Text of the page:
David Cronenberg is, of course, known to horror movie fans as the grandfather of the so called body horror sub-genre of films and his movies all the way from the 1970’s are rightfully revered by the horror movie aficionados. But – perhaps excepting The Fly (1986) – his main body of work is relatively unknown to the wider, more mainstream, audiences.
But when the film Spider came out in 2002, there was a noticeable change and while it certainly wasn’t an attraction for larger crowds, Croneberg’s next film was just that. A History of Violence came out in 2005 and it was a definite shift away from his former films being a dramatic thriller with nary a hint of horrific elements. While not a horror movie at all and rather commercial in how it was marketed, it still kind of works like Cronenberg’s former films: it is beautifully constructed and narrated, care has been taken on how the characters have been defined and most importantly it’s structural layers speak on many levels should the audience wish to listen. It turned out to be quite the little success story and since then Cronenberg has directed a few more internationally acclaimed dramas and thrillers which have been aimed toward more wider and commercial audiences than what made the man initially famous.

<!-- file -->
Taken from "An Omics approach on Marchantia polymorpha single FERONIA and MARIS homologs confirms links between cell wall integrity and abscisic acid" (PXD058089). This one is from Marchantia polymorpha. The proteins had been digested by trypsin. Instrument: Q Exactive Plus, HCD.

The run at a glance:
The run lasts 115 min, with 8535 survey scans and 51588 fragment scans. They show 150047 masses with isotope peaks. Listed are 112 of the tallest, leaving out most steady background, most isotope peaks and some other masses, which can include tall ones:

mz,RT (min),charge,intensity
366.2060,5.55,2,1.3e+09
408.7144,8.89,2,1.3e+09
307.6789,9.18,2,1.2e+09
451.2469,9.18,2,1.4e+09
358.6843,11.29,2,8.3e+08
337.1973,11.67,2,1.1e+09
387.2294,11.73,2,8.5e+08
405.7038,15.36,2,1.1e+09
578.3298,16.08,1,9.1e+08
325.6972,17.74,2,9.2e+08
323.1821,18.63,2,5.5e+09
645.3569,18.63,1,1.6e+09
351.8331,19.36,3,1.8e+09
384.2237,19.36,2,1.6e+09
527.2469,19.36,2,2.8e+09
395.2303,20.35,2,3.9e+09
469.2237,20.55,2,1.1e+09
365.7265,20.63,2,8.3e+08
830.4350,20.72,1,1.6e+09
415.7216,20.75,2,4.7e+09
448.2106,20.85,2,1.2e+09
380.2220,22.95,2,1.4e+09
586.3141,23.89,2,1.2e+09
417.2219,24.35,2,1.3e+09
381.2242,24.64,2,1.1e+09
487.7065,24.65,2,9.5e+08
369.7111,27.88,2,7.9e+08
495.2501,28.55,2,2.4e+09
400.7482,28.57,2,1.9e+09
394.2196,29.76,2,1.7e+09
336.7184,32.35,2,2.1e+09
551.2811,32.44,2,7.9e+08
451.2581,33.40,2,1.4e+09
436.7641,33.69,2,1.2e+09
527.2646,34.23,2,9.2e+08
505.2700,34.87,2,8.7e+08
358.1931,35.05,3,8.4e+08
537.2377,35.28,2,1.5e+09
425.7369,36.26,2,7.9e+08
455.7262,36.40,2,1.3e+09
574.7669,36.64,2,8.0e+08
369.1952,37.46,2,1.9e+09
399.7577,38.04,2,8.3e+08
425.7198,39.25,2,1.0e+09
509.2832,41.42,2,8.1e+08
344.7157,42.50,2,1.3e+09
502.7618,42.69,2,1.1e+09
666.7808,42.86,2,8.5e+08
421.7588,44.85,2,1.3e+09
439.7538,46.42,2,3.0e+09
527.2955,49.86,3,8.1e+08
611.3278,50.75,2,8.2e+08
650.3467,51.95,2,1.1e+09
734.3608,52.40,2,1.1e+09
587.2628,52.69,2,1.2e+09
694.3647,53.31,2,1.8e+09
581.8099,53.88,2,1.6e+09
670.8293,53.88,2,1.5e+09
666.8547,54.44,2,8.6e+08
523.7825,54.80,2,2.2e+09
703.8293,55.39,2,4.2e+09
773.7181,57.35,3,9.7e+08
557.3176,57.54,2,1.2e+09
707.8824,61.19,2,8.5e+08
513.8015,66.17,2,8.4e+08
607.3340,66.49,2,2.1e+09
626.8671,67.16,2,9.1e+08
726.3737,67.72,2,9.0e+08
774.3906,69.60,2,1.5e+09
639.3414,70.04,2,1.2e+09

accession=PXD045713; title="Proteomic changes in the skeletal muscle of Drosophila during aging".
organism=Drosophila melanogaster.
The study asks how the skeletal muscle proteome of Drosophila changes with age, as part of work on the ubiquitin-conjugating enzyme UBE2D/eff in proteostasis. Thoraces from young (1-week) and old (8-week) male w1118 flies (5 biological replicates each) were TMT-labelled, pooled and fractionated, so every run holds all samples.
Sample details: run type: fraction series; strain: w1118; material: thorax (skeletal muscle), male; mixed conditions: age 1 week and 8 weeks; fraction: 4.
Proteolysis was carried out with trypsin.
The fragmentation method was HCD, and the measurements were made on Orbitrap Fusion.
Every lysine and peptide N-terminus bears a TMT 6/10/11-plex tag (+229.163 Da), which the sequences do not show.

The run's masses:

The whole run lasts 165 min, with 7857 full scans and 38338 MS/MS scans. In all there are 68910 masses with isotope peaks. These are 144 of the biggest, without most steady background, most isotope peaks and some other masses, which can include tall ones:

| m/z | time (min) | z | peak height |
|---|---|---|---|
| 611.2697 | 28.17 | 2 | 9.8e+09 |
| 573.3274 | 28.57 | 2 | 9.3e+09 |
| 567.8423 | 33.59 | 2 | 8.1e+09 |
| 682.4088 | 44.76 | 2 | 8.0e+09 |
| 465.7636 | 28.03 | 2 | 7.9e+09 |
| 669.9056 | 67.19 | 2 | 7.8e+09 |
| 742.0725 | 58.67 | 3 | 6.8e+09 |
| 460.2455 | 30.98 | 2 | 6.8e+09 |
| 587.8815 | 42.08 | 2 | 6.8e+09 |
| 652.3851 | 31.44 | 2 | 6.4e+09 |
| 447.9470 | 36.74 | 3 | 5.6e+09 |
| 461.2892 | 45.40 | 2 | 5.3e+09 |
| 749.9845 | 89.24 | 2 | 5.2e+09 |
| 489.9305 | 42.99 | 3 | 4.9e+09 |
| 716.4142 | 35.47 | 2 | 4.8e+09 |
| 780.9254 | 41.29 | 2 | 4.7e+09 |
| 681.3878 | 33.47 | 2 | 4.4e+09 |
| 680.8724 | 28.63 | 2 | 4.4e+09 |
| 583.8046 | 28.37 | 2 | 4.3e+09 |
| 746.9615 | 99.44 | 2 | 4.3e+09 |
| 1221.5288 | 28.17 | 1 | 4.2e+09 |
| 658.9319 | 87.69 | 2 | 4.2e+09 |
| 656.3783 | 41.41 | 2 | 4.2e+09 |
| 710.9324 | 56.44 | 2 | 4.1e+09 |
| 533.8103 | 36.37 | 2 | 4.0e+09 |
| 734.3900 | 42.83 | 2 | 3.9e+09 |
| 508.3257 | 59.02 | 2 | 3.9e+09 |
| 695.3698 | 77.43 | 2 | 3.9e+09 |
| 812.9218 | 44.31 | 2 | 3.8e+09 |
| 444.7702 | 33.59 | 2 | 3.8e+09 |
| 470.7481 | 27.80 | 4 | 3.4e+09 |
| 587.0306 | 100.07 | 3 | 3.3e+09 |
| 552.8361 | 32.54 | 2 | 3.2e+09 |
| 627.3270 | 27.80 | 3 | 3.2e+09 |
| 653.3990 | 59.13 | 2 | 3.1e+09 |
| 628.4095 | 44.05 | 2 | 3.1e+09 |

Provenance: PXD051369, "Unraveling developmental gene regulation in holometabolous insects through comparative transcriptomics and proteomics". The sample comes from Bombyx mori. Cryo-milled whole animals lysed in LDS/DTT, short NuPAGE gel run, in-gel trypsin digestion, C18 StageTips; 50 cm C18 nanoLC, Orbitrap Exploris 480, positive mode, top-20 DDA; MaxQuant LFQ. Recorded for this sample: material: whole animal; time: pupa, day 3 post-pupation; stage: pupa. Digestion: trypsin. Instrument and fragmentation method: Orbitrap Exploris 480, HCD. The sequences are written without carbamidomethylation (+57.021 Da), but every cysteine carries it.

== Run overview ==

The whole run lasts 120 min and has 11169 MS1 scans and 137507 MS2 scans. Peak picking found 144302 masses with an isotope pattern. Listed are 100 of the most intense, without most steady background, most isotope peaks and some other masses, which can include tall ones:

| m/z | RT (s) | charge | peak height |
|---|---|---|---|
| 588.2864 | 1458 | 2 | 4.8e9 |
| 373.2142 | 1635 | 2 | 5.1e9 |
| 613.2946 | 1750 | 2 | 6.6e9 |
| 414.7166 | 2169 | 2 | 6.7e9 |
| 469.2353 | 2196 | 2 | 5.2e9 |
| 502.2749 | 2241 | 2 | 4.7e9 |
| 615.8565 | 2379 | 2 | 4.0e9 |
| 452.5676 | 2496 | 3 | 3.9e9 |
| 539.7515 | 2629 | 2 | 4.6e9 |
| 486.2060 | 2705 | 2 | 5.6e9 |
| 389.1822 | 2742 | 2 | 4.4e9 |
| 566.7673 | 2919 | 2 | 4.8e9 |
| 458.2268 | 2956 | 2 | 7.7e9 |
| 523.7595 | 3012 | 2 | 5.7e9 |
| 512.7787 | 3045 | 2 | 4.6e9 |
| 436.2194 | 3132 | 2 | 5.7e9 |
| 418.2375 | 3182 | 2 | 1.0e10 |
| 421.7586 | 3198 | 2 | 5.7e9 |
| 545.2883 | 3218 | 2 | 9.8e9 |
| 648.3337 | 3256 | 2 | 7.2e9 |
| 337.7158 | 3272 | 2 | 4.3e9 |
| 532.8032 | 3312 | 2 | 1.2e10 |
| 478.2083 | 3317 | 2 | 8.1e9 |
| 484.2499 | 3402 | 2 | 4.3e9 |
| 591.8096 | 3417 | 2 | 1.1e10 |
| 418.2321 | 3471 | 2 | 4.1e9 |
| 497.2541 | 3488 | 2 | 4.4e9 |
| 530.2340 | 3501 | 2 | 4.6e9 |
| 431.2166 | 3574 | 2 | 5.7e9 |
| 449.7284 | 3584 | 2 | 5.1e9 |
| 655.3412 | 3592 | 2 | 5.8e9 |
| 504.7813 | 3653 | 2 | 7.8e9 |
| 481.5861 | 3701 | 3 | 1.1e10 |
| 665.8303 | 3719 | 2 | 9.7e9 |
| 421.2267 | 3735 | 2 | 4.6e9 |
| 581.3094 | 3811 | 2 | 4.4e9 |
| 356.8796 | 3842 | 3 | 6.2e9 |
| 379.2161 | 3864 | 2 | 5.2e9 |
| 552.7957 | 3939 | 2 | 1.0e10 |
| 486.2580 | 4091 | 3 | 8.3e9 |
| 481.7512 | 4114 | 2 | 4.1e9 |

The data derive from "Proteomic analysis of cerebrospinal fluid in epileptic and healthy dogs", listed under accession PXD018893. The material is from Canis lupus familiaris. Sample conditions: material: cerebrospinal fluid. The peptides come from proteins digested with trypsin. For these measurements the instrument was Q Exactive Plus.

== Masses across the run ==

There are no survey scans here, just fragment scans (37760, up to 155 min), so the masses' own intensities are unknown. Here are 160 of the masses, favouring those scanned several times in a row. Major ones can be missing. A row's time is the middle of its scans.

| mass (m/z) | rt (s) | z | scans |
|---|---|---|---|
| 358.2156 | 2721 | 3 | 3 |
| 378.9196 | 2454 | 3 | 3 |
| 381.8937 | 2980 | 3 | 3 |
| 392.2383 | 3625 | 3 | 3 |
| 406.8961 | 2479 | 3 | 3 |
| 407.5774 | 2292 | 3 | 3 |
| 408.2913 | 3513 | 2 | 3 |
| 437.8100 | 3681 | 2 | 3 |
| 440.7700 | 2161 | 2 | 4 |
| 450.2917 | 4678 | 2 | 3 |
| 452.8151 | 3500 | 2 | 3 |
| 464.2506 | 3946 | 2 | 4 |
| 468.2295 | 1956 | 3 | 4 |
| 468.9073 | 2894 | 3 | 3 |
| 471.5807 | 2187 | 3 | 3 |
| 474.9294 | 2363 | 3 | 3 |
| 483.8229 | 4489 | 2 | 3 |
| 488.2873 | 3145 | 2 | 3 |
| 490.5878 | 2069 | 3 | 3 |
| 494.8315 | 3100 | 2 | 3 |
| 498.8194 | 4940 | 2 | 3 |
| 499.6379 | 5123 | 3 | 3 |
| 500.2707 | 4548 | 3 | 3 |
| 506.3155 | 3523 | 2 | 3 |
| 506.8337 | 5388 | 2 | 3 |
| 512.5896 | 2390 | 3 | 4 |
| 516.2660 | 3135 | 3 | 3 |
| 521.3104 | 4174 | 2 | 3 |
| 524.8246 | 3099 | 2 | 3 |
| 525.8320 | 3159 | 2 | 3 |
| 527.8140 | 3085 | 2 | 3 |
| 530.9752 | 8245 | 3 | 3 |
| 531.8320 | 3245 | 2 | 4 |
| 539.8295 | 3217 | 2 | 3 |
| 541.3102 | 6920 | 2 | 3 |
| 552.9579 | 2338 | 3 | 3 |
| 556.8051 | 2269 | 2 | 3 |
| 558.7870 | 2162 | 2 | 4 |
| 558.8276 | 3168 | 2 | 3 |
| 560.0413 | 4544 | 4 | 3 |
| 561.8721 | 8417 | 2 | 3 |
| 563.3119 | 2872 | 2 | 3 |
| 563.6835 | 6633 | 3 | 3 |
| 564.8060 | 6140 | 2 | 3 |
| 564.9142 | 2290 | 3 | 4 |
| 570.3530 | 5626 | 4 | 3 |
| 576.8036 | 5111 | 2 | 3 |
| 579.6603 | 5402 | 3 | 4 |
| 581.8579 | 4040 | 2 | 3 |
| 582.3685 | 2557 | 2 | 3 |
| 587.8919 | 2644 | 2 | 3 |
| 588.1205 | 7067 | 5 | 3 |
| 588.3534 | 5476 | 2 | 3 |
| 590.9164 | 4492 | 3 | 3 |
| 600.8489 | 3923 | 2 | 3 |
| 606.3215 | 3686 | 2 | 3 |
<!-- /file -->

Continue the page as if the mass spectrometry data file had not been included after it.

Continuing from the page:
Illustrated here is Ed Harris, an actor I have always had a soft spot for, from the film A History of Violence (2005). In the film Ed Harris plays a tough gangster Carl Fogarty, who has come to seek retribution against the film’s protagonist Tom Stall played by Viggo Mortensen.